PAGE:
Business correspondence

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Business correspondence means the exchange of information in a written format for the process of business activities. Business correspondence can take place between organizations, within organizations or between the customers and the organization. The correspondence refers to the written communication between persons. Hence oral communication or face to face communication is not a business correspondence.[1]

Need for written communication[edit]

  1. Maintaining a proper relationship.
  2. Serves as evidence.
  3. Create and maintain goodwill.
  4. Inexpensive and convenient.
  5. Formal communication.
  6. Independent of interpersonal skills.[2]

Types of correspondence[edit]

Business letters[edit]

Business letters are the most formal method of communication following specific formats. They are addressed to a particular person or organization. A good business letter follows the seven C's of communication. The different types of business letters used based on their context are as follows,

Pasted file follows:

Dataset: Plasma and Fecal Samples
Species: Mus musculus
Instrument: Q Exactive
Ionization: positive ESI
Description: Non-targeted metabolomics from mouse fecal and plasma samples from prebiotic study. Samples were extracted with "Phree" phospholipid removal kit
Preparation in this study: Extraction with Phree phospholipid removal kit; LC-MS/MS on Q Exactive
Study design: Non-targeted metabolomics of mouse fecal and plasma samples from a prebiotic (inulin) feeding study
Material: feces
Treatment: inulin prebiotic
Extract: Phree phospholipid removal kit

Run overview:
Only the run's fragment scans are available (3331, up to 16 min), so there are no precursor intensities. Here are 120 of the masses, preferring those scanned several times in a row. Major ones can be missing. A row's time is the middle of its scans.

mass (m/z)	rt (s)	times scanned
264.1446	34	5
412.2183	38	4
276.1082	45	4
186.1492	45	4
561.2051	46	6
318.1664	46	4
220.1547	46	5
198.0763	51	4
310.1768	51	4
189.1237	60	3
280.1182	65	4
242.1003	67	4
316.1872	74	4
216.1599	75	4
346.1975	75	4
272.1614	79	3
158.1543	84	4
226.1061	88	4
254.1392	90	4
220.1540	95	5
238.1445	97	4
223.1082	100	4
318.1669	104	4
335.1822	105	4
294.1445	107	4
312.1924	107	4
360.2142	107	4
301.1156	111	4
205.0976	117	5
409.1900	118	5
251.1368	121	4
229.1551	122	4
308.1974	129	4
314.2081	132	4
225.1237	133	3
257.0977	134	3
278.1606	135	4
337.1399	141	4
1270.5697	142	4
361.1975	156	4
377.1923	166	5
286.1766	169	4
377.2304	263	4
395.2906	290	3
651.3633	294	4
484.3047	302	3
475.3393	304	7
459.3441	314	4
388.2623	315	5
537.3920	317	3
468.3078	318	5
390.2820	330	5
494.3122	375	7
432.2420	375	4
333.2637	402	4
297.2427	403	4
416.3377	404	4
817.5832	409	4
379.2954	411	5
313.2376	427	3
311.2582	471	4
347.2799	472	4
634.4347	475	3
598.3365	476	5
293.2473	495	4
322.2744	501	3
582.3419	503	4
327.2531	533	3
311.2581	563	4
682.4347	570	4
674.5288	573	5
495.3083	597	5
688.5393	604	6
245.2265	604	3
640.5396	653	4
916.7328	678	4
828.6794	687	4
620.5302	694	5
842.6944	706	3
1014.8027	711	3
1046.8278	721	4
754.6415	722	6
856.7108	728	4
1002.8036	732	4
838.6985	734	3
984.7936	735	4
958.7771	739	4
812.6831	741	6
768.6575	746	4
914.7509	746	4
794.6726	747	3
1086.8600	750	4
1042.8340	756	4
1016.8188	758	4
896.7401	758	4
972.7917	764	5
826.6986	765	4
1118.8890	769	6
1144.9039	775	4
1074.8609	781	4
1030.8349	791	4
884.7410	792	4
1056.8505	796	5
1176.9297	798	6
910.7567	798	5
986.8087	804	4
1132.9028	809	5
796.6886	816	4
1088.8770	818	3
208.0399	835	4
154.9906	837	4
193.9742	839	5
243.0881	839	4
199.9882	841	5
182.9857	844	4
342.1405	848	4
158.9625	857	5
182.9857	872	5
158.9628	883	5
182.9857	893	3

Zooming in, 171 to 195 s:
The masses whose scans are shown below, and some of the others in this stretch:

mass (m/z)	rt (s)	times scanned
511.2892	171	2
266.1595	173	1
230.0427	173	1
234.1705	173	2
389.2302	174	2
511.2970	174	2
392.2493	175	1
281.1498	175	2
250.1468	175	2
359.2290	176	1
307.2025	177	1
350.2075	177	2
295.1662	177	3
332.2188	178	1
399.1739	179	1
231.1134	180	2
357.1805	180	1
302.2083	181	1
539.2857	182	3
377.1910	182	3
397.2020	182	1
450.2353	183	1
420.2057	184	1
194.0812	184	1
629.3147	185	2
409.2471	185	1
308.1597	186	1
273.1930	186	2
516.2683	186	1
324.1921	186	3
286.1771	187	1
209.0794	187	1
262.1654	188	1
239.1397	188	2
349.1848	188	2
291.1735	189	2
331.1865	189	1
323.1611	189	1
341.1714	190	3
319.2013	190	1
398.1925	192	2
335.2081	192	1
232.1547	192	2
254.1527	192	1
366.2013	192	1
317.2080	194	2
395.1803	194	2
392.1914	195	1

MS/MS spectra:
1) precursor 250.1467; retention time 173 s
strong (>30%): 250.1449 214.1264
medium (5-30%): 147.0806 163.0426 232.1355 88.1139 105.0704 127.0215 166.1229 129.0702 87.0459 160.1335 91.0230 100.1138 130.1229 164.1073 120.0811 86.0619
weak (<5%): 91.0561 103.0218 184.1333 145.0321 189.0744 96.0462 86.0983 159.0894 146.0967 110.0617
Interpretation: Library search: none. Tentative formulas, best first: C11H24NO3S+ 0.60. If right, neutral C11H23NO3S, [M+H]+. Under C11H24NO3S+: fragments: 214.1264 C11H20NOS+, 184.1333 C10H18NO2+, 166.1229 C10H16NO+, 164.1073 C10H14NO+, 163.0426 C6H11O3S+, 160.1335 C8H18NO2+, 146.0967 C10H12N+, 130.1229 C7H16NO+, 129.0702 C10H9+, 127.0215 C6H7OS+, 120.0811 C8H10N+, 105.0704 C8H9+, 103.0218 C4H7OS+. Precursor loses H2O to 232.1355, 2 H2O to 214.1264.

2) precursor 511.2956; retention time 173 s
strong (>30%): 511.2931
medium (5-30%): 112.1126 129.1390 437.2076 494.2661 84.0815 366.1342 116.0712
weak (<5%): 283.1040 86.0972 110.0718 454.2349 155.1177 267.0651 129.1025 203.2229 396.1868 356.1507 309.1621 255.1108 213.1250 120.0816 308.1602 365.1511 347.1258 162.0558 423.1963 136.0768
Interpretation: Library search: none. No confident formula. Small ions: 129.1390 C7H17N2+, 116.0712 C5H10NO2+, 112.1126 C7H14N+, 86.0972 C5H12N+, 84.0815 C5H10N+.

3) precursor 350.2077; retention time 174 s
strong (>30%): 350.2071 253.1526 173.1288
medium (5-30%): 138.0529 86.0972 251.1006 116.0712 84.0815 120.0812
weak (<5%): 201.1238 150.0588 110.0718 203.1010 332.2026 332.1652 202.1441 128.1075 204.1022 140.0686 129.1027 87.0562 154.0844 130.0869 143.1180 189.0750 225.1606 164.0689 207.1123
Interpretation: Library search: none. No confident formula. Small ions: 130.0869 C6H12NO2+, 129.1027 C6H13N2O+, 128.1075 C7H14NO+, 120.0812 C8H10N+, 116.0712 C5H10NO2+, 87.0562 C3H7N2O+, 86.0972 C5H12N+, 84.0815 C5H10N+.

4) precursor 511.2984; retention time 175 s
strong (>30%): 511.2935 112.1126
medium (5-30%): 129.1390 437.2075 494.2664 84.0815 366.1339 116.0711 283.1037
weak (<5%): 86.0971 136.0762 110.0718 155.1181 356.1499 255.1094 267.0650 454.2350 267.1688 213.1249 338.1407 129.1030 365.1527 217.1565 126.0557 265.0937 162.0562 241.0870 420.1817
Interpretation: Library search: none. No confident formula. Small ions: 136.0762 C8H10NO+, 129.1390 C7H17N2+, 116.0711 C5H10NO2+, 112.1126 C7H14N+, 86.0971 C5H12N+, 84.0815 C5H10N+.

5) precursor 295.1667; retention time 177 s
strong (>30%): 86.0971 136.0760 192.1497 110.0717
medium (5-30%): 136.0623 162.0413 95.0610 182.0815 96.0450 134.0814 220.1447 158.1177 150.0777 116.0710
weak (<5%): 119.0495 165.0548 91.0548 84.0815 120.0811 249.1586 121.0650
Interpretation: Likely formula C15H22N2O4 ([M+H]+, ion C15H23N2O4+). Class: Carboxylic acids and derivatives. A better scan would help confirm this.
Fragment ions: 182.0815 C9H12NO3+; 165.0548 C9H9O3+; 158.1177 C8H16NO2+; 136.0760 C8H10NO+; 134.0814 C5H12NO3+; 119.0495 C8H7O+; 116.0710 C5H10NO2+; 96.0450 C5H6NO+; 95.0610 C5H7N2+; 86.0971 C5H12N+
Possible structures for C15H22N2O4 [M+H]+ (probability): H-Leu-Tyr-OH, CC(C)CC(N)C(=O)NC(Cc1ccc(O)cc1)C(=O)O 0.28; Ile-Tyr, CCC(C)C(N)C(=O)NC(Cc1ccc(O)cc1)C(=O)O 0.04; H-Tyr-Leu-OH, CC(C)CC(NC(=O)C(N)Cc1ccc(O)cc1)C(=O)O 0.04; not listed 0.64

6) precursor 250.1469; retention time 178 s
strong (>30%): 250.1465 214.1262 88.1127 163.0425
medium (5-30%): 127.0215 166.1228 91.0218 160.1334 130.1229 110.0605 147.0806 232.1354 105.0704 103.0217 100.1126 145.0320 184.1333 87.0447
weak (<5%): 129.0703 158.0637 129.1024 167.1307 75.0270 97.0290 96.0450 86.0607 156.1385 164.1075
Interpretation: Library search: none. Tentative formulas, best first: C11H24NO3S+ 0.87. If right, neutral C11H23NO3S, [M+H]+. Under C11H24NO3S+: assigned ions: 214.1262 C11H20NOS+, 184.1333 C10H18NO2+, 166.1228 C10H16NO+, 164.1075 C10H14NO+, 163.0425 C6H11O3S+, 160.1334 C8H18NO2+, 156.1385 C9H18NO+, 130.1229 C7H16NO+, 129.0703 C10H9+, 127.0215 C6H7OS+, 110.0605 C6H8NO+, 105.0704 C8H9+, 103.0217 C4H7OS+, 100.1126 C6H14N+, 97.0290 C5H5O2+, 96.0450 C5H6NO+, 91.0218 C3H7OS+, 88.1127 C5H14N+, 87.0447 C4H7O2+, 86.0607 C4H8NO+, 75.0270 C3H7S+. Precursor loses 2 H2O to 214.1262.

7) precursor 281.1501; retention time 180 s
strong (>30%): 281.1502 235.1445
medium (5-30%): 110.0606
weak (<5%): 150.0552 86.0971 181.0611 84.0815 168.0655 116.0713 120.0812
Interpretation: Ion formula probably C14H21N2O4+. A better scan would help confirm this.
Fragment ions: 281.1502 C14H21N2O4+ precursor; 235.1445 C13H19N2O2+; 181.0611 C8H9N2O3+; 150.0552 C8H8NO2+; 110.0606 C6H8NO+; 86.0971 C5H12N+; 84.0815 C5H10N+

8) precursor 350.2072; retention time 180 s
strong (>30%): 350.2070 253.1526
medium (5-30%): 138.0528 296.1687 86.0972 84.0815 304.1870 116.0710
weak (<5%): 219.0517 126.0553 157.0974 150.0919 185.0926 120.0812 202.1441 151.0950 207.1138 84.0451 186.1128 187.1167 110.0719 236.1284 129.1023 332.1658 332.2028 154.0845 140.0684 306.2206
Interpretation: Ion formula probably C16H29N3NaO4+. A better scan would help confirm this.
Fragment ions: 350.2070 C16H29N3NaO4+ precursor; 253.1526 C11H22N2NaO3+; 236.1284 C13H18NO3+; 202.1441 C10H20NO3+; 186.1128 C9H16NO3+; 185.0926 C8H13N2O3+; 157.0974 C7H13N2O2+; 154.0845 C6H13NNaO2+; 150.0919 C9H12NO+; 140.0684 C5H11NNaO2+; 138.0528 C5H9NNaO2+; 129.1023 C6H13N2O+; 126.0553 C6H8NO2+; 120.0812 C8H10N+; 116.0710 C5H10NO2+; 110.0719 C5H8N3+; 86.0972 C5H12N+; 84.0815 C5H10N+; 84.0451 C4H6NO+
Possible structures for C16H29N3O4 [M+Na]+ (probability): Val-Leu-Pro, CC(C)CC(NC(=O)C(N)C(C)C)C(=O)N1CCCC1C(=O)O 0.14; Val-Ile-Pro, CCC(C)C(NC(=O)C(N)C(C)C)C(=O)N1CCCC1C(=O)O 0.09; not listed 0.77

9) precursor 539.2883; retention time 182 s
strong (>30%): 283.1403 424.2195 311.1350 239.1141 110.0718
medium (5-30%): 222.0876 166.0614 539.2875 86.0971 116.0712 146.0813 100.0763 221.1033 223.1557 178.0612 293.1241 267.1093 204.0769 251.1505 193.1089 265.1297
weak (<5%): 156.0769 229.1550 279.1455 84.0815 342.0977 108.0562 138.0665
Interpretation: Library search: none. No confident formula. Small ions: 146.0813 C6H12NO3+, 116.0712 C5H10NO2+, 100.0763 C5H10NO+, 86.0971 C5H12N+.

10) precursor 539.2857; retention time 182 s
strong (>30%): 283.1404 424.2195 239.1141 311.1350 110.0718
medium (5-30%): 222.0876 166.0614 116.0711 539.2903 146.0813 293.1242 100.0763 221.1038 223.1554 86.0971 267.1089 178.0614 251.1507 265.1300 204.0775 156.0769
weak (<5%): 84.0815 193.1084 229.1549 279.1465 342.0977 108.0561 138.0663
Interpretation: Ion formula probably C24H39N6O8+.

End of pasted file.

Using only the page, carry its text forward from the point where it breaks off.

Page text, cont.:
1. Letters of inquiry
  2. Letters of claim/complaints
  3. Letters of application
  4. Letters of approval/dismissal
  5. Letters of recommendations
  6. Letters of promise.

Official letters can be handwritten or printed. Modernisation has led to the usage of new means of business correspondence such as E-mail and Fax.[3]

Email[edit]

Email is the latest formal method of business communication. It is the most widely used method of written communication usually done in a conversational style. It is used when there is a need to communicate to large audience in an organization.

Memorandum[edit]

Memorandum is a document used for internal communication within an organization. Memos may be drafted by management and addressed to other employees, and it is sent with the money draft. Memos are sent to several people in a team when important business matters need to be updated to them or to a single person to have a written record of the informations.

References[edit]

  1. ^ Merriam-Webster's guide to business correspondence. Springfield, Mass.: Merriam-Webster. 1993. ISBN 0-87779-131-7.
  2. ^ Thomas, L. Sue Baugh; Maridell Fryar; David A. (1996). How to write first-class business correspondence : the handbook for business writing (1996 printing. ed.). Lincolnwood, Ill: NTC Publ. Group. ISBN 0-8442-3405-2.
  3. ^ McLean, Scott (2010). Business communication for success. Nyack, NY: Flat World Knowledge. ISBN 978-0-9823618-5-6.